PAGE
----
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Dallas College Coaches Prepare for a Fall With No Games

Last updated on August 24, 2020

It’s been a hectic few months for Dallas College head coaches, particularly those whose teams normally play during the Fall semester.

On top of recruiting and navigating the transition from seven separate colleges into one, those coaches have also had to deal with the COVID-19 pandemic’s impact on their upcoming season.

In July, the National Junior College Athletic Association (NJCAA) announced a majority of competition will be postponed until the spring. For Dallas College, that impacts 25 volleyball, men’s and women’s soccer and men’s and women’s basketball teams. Instead of preparing for upcoming games, Dallas College coaches are figuring out how to engage their student-athletes and deal with unusual timelines.

“COVID didn’t just hit the Cedar Valley Campus or just our program. This is across the world,” said Cedar Valley women’s basketball coach Latasha Roach. “As of right now, we’re not doing anything in the fall, and I get it and I support it. I’m a mother, so I’ve got to come back home to my kids. I’m ready to get back out there, but I’m all for us not getting started or doing anything in the fall.”

As of August, spring sports remain intact, with minor adjustments to schedules. The schedule changes are going to make for a hectic spring for both coaches and student-athletes.

“The crazy part’s going to be the spring,” said Eastfield men’s basketball head coach and athletic director Anthony Fletcher. “We’re basically going to have a game every day. We’ll have potentially four teams playing at one time. It’s going to be a little crazy, but that’s OK.”

None of us have lived through a pandemic before, so there isn’t much experience to draw on as coaches begin a very unusual Fall 2020 semester.

“My biggest issue I had was when I was in high school out in California and we had the earthquake,” Eastfield volleyball head coach Brandon Crisp said. “It didn’t affect us nearly as much as this, but our gym was destroyed. That was my sophomore year, and I never played at my high school again.”

Other coaches have never been in a situation at all similar to this.

“Not even close,” said Mountain View volleyball coach Jana Bonds, laughing. “I just want to try to make it the best year or semester possible, especially for my incoming freshmen. Just try to develop their skill and keep them engaged.

“My biggest fear is that fall comes and goes, and we hit January, and they’re like, ‘Well, I’ve been home all this time online. Why not just stay?’ Or the parents say, ‘I’ve saved this much money’ because we don’t have dorms. My girls come up to Dallas and they get apartments. So, their parents are having to come up with money for that.”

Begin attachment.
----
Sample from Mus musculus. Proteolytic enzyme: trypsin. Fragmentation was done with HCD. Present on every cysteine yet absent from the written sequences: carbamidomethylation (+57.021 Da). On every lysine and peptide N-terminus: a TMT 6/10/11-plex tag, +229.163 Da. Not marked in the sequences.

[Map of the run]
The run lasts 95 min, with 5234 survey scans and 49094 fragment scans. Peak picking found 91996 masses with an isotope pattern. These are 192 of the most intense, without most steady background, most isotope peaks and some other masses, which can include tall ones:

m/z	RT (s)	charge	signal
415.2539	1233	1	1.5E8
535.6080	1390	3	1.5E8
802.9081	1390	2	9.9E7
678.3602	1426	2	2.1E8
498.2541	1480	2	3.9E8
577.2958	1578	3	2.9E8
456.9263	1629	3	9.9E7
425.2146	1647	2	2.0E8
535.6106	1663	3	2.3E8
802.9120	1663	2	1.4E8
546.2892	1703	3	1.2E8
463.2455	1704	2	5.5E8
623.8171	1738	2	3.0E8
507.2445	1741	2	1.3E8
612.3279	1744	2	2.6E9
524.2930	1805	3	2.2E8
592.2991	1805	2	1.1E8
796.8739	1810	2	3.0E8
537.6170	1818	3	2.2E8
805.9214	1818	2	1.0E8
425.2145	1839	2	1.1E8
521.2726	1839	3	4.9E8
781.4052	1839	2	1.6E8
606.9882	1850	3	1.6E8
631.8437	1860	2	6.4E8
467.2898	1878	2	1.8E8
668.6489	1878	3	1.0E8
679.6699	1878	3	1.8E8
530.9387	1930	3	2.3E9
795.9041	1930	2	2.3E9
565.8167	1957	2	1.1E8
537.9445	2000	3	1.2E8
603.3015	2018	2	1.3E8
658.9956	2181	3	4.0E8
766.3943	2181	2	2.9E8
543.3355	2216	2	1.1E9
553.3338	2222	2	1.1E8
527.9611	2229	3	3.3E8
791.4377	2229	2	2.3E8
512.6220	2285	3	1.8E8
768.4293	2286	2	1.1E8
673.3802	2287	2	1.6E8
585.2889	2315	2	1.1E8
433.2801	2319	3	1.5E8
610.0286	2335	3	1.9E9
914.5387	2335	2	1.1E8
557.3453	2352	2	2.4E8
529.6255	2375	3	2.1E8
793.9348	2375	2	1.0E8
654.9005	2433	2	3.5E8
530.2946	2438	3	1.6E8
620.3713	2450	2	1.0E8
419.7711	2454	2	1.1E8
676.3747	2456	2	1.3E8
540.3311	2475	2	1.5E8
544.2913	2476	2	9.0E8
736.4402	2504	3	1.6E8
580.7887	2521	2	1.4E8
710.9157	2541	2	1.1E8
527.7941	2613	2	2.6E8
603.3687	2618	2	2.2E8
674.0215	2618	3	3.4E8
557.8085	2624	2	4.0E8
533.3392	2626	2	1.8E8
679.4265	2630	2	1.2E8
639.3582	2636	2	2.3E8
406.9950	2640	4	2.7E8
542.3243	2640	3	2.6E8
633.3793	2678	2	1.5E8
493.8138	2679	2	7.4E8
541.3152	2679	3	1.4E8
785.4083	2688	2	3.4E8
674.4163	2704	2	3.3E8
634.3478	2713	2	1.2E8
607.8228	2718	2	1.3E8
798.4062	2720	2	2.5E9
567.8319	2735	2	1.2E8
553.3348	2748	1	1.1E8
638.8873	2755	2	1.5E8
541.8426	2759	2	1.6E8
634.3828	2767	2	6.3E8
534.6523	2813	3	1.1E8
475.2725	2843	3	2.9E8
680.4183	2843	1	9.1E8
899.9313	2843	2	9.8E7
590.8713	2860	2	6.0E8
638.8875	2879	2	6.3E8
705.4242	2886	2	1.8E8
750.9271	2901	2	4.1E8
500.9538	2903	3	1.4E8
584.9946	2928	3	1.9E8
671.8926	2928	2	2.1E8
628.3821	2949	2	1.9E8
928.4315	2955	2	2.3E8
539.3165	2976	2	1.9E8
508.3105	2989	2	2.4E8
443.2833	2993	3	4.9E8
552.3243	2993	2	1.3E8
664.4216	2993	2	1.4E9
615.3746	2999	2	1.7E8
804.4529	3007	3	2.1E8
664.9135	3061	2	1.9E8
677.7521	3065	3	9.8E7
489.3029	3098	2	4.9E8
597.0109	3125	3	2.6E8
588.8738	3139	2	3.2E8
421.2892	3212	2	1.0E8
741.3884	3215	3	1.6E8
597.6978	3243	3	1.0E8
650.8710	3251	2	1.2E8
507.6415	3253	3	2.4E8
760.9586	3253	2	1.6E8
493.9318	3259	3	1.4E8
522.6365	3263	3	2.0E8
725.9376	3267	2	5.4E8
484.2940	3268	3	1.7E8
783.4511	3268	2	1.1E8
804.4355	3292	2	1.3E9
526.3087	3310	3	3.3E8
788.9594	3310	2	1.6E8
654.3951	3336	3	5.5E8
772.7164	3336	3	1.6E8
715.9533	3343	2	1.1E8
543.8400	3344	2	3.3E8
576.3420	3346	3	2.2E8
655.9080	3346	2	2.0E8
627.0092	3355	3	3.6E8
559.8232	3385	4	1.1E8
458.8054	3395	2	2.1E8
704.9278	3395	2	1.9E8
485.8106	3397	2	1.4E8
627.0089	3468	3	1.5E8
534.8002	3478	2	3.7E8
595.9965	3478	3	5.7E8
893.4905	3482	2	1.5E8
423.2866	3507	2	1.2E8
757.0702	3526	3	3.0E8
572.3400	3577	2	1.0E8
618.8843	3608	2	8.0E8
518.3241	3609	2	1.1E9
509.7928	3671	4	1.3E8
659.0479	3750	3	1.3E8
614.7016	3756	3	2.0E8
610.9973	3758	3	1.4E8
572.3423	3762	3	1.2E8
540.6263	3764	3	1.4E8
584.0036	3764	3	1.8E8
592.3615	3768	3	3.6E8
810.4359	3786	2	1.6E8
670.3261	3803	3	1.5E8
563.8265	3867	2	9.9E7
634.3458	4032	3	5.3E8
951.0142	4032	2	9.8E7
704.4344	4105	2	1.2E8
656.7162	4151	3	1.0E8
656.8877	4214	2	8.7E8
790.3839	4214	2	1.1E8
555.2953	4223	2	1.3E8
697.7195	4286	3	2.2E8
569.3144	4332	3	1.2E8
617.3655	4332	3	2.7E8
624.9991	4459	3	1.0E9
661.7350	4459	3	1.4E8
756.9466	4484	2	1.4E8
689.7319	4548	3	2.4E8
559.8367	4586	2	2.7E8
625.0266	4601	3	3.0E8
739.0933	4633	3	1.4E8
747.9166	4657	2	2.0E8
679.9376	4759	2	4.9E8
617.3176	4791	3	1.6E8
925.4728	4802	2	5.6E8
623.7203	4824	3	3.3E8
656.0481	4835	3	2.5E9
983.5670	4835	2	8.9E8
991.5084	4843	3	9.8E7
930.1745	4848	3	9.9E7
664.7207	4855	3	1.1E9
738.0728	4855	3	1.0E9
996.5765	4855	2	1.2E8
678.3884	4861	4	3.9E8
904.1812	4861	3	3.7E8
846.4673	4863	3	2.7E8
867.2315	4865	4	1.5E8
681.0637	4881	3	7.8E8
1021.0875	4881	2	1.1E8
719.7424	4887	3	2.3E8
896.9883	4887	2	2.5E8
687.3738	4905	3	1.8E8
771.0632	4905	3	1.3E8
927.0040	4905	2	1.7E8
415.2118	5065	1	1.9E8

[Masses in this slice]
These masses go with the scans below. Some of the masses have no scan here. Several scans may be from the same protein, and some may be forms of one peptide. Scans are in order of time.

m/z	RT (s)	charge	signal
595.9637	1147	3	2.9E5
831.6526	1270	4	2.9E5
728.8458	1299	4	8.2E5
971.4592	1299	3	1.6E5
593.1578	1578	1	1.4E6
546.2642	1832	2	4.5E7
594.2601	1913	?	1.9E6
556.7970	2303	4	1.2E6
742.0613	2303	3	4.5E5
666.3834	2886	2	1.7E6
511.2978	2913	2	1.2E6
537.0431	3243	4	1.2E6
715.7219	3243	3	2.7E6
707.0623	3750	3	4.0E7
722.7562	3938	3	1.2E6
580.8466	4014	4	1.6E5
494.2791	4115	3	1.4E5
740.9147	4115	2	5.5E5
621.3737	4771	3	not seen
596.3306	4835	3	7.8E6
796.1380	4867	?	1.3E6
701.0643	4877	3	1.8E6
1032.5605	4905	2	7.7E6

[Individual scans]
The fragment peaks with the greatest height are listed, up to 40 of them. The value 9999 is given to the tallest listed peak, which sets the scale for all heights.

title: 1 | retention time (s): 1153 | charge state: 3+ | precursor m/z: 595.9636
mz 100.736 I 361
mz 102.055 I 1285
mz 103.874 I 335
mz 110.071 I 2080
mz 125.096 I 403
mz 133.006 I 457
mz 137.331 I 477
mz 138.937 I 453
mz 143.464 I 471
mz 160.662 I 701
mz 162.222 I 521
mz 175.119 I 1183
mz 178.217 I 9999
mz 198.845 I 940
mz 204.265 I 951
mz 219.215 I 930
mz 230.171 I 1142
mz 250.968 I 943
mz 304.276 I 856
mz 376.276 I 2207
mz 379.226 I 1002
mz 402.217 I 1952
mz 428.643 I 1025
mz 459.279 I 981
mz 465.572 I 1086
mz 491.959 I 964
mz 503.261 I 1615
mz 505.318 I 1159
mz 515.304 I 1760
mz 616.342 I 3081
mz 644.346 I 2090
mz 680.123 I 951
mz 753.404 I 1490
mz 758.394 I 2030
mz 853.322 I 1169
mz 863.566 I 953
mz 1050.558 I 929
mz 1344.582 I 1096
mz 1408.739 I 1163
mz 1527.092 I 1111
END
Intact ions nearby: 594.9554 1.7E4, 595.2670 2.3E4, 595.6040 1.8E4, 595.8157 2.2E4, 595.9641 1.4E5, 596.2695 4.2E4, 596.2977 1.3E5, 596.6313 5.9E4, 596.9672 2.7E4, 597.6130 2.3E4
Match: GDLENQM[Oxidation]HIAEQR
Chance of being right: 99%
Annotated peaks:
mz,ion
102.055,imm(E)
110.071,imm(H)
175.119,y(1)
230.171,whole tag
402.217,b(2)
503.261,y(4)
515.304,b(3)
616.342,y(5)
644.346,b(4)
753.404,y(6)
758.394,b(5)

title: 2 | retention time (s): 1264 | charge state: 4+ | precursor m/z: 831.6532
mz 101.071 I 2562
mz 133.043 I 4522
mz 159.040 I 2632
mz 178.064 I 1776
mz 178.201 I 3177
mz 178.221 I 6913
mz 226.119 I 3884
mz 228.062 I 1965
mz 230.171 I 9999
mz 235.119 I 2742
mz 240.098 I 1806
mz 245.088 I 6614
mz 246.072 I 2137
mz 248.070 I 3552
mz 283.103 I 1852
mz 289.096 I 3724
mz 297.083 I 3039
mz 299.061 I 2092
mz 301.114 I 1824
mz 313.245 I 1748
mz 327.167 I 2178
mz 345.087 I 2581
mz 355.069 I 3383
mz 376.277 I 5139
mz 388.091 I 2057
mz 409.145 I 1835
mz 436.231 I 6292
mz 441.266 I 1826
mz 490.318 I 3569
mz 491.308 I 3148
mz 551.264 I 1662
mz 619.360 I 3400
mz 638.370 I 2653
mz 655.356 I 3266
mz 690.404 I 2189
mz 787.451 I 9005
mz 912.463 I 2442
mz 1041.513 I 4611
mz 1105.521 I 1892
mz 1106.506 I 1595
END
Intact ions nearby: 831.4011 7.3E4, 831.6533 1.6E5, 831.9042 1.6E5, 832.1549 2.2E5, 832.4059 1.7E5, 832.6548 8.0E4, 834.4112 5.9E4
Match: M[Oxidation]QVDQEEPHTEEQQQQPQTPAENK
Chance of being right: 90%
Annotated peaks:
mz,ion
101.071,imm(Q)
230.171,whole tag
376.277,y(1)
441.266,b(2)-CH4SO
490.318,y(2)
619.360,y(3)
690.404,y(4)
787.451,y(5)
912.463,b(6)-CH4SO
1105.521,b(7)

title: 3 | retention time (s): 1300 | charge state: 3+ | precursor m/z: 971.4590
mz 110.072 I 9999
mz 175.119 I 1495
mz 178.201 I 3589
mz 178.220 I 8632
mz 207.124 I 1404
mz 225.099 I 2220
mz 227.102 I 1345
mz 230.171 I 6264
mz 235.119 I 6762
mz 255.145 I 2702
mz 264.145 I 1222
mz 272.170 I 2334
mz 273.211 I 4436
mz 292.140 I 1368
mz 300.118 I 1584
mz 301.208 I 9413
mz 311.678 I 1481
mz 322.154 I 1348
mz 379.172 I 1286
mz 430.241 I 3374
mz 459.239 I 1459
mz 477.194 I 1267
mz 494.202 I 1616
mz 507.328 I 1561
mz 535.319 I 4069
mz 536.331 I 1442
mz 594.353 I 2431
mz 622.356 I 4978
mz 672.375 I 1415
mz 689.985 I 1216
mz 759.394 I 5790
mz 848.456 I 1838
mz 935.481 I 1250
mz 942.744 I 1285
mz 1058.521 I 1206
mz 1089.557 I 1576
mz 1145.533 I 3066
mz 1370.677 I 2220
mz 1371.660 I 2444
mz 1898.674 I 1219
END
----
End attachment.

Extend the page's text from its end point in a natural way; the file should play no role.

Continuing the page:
Student-Athlete Involvement

A common sentiment coaches continue to express is the need for the health and safety of student-athletes to be at the forefront going forward. With that comes the responsibility coaches have to keep their players engaged this semester.

“If we’re not able to practice, we’re going to be interacting with our students,” said North Lake women’s soccer coach Adrian Gonzalez. “We need to make sure they’re involved in their classes and make sure they’re maintaining their GPA so they can be eligible to play in the spring season.”

Taya Fowler, an incoming freshman on the North Lake volleyball team, has already made the trip up to Dallas from Colmesneil in Southeast Texas.

“I do struggle with it, especially because home is four hours away,” she said. “But, you know, I wouldn’t want to be anywhere else. This is a great place. Especially when my teammates get here. It’s going to be a really good environment. And I really do love North Lake. I love everything about it.”

Because of the circumstances, Taya has had to train on her own.

“Luckily, my apartment has a gym that is open, so I make sure to hit the gym every day. It’s so important,” she said. “And that’s what I tell my teammates. I try to be as encouraging as I can. Just to be positive at this time.

“I just have to remind myself that this offseason — we shouldn’t look at it like a setback. Rather, we should use it to our advantage.”

Effect on Recruiting

Taya’s head coach at North Lake, Cathy Carter, says all the changes are going to have a big impact on recruiting and the next offseason as a whole.

“We have our club volleyball that plays in the spring, and it’s going to be happening at the same time,” she said. “And I’m actually in a crisis with that right now trying to figure out if I’ll be able to coach club and coach college just because I love to coach these club girls, and I don’t know if I’ll even be able to do that.”

Club teams provide a lot of recruiting opportunities for Dallas College coaches, but right now, there’s no way of knowing how the pandemic will affect that aspect of the job.

“The recruiting issue is the biggest question mark because the clubs are our hotbed for recruiting,” said Brookhaven women’s soccer coach Jimmy Elder. “Our season won’t start until March, so we’ll have a lot of time to recruit. But if the clubs can’t do their showcase events and the high schools can’t play their season, that’s when it’s going to get a little tricky.”

Regardless, getting through the next year or so is going to take a toll on both coaches and student-athletes academically, physically and mentally.

“We thought 2020 was going to be the most challenging year,” Cathy Carter said, “but I think 2021 is going to hit everybody in this situation so much harder.”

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